It's Mother's Day, and I won't be receiving any cards or flowers or sweet, sloppy kisses, thanks - in large part - to the pill.
The pill was born 50 years ago today. Is it a paradox to wish Happy Birthday to the birth control pill?
I was on the pill for almost 15 years. Now, I'm a bit of an anomaly, because I was put on the pill not so much for birth control as to replace the estrogen I'd lost due to a touch of anorexia.
As I got older and had a lot more calories and a little more sex, preventing pregnancy was as easy as swallowing that tiny tablet.
We've come a long way not to have a baby. In 1912, a feminist nurse named Margaret Sanger, who blamed her own mother's death on 18 pregnancies, called for a "magic pill" that would allow a woman to (in Sanger's words) "choose consciously whether she will or will not be a mother."
On May 9th, 1960, that "magic pill" became a radical reality.
I can intellectually grasp how revolutionary the pill was for that generation of women in the same way I can imagine the groundbreaking-ness of abolition or women's suffrage or waterproof mascara.
But by the time I got to college in the '90s, virtually every young woman I knew was on the pill. It was like a rite of passage, along with Doc Martens and Take Back the Night rallies.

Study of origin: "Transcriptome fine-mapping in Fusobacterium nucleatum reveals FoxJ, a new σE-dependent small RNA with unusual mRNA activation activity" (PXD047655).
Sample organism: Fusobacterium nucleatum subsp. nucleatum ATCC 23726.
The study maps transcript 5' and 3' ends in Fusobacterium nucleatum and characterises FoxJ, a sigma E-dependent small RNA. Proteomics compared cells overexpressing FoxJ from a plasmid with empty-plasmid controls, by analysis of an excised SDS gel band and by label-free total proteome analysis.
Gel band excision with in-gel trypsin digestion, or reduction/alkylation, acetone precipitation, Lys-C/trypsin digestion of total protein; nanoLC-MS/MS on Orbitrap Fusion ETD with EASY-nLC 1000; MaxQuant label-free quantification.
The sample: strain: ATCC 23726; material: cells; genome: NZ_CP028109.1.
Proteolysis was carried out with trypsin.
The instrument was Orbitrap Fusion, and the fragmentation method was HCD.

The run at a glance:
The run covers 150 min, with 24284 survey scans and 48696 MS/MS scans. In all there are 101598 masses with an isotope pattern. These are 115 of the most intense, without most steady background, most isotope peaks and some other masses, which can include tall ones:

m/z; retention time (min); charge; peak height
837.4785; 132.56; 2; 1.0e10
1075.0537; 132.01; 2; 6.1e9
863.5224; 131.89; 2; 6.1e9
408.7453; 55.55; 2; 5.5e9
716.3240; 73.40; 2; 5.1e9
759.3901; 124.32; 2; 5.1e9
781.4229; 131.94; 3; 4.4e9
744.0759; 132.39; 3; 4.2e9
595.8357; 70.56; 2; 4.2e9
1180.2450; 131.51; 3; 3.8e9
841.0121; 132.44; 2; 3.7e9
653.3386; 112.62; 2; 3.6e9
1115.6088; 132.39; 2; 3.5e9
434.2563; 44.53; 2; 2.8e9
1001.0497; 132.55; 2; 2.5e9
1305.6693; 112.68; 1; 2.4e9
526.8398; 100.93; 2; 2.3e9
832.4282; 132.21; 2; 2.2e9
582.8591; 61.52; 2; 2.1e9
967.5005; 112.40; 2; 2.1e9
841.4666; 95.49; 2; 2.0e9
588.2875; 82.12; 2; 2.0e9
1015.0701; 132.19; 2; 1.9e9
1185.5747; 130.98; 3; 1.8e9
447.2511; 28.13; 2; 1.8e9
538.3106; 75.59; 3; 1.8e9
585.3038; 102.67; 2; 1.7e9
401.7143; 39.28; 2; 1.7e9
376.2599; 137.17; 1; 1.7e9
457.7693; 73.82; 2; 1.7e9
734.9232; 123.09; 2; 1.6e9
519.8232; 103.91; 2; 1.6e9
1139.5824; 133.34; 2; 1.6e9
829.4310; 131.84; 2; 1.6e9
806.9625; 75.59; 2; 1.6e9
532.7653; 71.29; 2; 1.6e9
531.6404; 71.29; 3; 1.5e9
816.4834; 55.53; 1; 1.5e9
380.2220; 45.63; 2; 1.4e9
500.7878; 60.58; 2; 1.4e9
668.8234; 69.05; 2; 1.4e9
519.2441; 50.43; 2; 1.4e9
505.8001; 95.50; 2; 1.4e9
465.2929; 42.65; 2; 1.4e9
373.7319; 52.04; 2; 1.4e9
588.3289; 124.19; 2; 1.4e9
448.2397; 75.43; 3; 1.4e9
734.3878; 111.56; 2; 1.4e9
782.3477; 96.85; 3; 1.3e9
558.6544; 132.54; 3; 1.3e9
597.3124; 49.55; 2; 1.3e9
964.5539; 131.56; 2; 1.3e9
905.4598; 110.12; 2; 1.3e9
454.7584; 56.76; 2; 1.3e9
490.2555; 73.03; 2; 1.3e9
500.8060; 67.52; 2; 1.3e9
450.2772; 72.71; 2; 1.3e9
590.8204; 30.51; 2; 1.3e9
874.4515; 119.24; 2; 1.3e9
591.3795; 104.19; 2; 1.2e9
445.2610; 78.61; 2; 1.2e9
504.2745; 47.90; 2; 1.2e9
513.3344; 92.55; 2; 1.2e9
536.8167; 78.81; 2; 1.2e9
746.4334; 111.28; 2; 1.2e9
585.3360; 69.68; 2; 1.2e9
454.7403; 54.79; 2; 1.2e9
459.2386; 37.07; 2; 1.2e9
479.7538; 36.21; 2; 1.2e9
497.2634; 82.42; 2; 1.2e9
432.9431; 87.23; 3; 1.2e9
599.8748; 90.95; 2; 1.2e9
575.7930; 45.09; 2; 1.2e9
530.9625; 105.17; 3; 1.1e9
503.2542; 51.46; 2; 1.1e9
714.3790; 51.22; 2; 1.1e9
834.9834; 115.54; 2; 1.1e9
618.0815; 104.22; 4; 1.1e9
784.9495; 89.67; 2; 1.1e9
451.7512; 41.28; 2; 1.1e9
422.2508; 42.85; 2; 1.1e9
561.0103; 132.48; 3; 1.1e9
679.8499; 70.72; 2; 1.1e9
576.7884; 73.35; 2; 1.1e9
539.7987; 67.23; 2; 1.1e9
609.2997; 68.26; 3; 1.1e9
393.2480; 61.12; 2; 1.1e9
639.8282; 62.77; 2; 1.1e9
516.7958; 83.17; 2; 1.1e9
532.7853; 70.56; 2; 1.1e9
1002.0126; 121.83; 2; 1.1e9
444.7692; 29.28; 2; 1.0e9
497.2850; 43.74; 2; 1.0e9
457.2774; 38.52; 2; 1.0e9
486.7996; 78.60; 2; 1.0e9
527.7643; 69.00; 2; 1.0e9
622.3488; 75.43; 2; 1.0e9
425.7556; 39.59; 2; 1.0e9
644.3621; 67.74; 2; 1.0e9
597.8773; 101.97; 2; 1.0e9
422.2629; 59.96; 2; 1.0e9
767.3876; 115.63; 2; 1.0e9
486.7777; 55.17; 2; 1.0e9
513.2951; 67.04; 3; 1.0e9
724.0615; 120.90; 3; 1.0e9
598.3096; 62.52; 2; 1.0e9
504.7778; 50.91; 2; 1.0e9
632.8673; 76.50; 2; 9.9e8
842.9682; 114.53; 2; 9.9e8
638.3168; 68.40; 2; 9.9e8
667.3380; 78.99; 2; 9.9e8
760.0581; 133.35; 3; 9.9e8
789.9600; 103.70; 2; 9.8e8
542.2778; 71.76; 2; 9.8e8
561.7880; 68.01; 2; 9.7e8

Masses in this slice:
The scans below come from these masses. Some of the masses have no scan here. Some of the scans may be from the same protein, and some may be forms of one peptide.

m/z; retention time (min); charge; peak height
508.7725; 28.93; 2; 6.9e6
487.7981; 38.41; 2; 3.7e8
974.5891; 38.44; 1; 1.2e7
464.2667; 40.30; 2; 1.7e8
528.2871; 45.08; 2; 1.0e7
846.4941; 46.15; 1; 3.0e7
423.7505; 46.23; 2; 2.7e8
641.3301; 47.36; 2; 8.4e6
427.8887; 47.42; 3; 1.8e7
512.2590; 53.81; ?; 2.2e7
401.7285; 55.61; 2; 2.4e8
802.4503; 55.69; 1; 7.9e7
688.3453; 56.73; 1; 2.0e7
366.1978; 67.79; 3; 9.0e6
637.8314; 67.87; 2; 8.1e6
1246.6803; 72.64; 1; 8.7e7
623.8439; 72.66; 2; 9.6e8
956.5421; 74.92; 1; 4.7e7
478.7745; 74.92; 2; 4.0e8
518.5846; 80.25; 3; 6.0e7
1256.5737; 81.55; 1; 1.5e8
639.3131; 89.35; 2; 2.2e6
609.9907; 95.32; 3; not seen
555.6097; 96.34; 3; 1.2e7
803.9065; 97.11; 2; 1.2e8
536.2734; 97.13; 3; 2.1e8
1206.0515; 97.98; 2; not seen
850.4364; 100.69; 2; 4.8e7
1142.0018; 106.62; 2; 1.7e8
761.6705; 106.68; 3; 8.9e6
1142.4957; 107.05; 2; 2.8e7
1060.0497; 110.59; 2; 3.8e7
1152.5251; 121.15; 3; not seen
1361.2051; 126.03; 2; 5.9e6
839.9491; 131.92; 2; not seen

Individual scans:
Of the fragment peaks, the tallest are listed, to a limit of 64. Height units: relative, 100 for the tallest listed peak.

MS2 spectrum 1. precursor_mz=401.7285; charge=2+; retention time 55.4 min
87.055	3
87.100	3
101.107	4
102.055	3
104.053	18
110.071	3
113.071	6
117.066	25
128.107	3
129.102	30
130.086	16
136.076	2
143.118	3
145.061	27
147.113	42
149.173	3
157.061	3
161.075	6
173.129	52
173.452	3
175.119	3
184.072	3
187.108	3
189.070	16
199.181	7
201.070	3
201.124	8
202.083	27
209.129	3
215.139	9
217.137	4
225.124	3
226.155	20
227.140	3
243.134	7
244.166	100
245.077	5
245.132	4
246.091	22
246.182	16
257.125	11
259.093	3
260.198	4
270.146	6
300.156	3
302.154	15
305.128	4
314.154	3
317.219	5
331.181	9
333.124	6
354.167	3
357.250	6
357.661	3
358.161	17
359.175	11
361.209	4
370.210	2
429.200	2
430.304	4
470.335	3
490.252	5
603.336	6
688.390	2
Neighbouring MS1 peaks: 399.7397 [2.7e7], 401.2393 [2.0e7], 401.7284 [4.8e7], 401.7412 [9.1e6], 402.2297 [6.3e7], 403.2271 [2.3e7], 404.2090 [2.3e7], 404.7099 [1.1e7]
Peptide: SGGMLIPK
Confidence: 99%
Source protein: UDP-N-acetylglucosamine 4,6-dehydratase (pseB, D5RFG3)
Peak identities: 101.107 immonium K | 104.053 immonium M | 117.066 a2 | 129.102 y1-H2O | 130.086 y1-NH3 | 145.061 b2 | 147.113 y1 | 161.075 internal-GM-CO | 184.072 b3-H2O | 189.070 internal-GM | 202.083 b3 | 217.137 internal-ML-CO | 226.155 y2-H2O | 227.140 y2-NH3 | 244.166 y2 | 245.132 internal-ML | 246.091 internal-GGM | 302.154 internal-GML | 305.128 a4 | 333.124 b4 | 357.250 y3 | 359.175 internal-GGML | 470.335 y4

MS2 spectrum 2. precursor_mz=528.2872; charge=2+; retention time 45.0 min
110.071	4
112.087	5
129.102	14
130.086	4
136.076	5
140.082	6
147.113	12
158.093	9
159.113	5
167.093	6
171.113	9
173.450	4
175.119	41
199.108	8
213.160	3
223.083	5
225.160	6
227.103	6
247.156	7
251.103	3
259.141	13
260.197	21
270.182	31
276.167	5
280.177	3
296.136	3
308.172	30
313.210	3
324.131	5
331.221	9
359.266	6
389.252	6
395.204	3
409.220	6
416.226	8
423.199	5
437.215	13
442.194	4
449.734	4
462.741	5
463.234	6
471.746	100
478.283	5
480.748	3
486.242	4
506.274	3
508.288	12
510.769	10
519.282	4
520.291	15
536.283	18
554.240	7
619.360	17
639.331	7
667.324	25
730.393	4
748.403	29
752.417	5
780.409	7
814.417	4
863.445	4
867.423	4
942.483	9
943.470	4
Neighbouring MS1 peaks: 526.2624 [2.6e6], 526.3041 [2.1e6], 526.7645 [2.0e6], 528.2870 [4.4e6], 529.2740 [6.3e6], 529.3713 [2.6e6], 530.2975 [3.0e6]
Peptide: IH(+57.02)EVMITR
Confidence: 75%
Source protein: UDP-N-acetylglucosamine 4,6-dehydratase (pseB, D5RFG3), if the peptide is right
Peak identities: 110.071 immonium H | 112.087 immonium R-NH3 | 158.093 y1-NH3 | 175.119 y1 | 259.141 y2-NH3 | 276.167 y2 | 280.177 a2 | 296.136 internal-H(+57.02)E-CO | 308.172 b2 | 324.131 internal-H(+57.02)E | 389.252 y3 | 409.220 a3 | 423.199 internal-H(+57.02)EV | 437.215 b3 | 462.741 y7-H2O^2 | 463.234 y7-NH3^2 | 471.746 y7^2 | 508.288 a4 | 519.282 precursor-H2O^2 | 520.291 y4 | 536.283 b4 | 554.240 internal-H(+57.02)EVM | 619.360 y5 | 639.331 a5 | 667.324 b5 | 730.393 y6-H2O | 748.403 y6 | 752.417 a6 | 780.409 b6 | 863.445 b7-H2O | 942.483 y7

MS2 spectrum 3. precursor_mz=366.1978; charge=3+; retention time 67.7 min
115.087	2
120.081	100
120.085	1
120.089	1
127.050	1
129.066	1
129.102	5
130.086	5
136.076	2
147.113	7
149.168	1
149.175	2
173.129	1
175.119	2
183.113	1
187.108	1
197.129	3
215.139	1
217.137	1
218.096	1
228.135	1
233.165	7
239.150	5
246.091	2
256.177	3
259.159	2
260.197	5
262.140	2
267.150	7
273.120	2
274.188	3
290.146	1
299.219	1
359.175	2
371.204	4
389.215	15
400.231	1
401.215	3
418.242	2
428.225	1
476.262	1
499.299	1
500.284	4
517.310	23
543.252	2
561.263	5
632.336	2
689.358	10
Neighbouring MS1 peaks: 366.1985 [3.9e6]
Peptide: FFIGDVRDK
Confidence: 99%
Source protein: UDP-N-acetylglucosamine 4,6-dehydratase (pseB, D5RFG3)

It was a daily ritual of responsible womanhood: The neat circle of tiny pink pills for days 1 through 21; the green sugar pills through day 28. Complete the circle; control your cycle. Control your cycle; control your life.
What could be more empowering? Plus it made your boobs bigger. Win-win.
It wasn't always so simple. Some young women had to defy parents, partners, even Popes to get it. It wasn't until 1965 that the Supreme Court officially overturned bans on contraception use by married couples!
I think Margaret Sanger would be pleased that, for the 100 million women who take the pill today, it's just "the pill." But for countless women 50 years ago, it was a miracle pill.
Many of them were our moms, and they raised us to know that being a mother was not an expectation or an obligation but a choice.
It was the pill that truly made us pro-choice, not Roe v Wade.
It may have produced fewer children, but it produced better mothers: fulfilled women who deliberately created families.
I'm no longer on the pill, and now I plan to be a mature, grateful mother.
And that's why there's no better day than Mother's Day to celebrate it . . . as a better pill to swallow.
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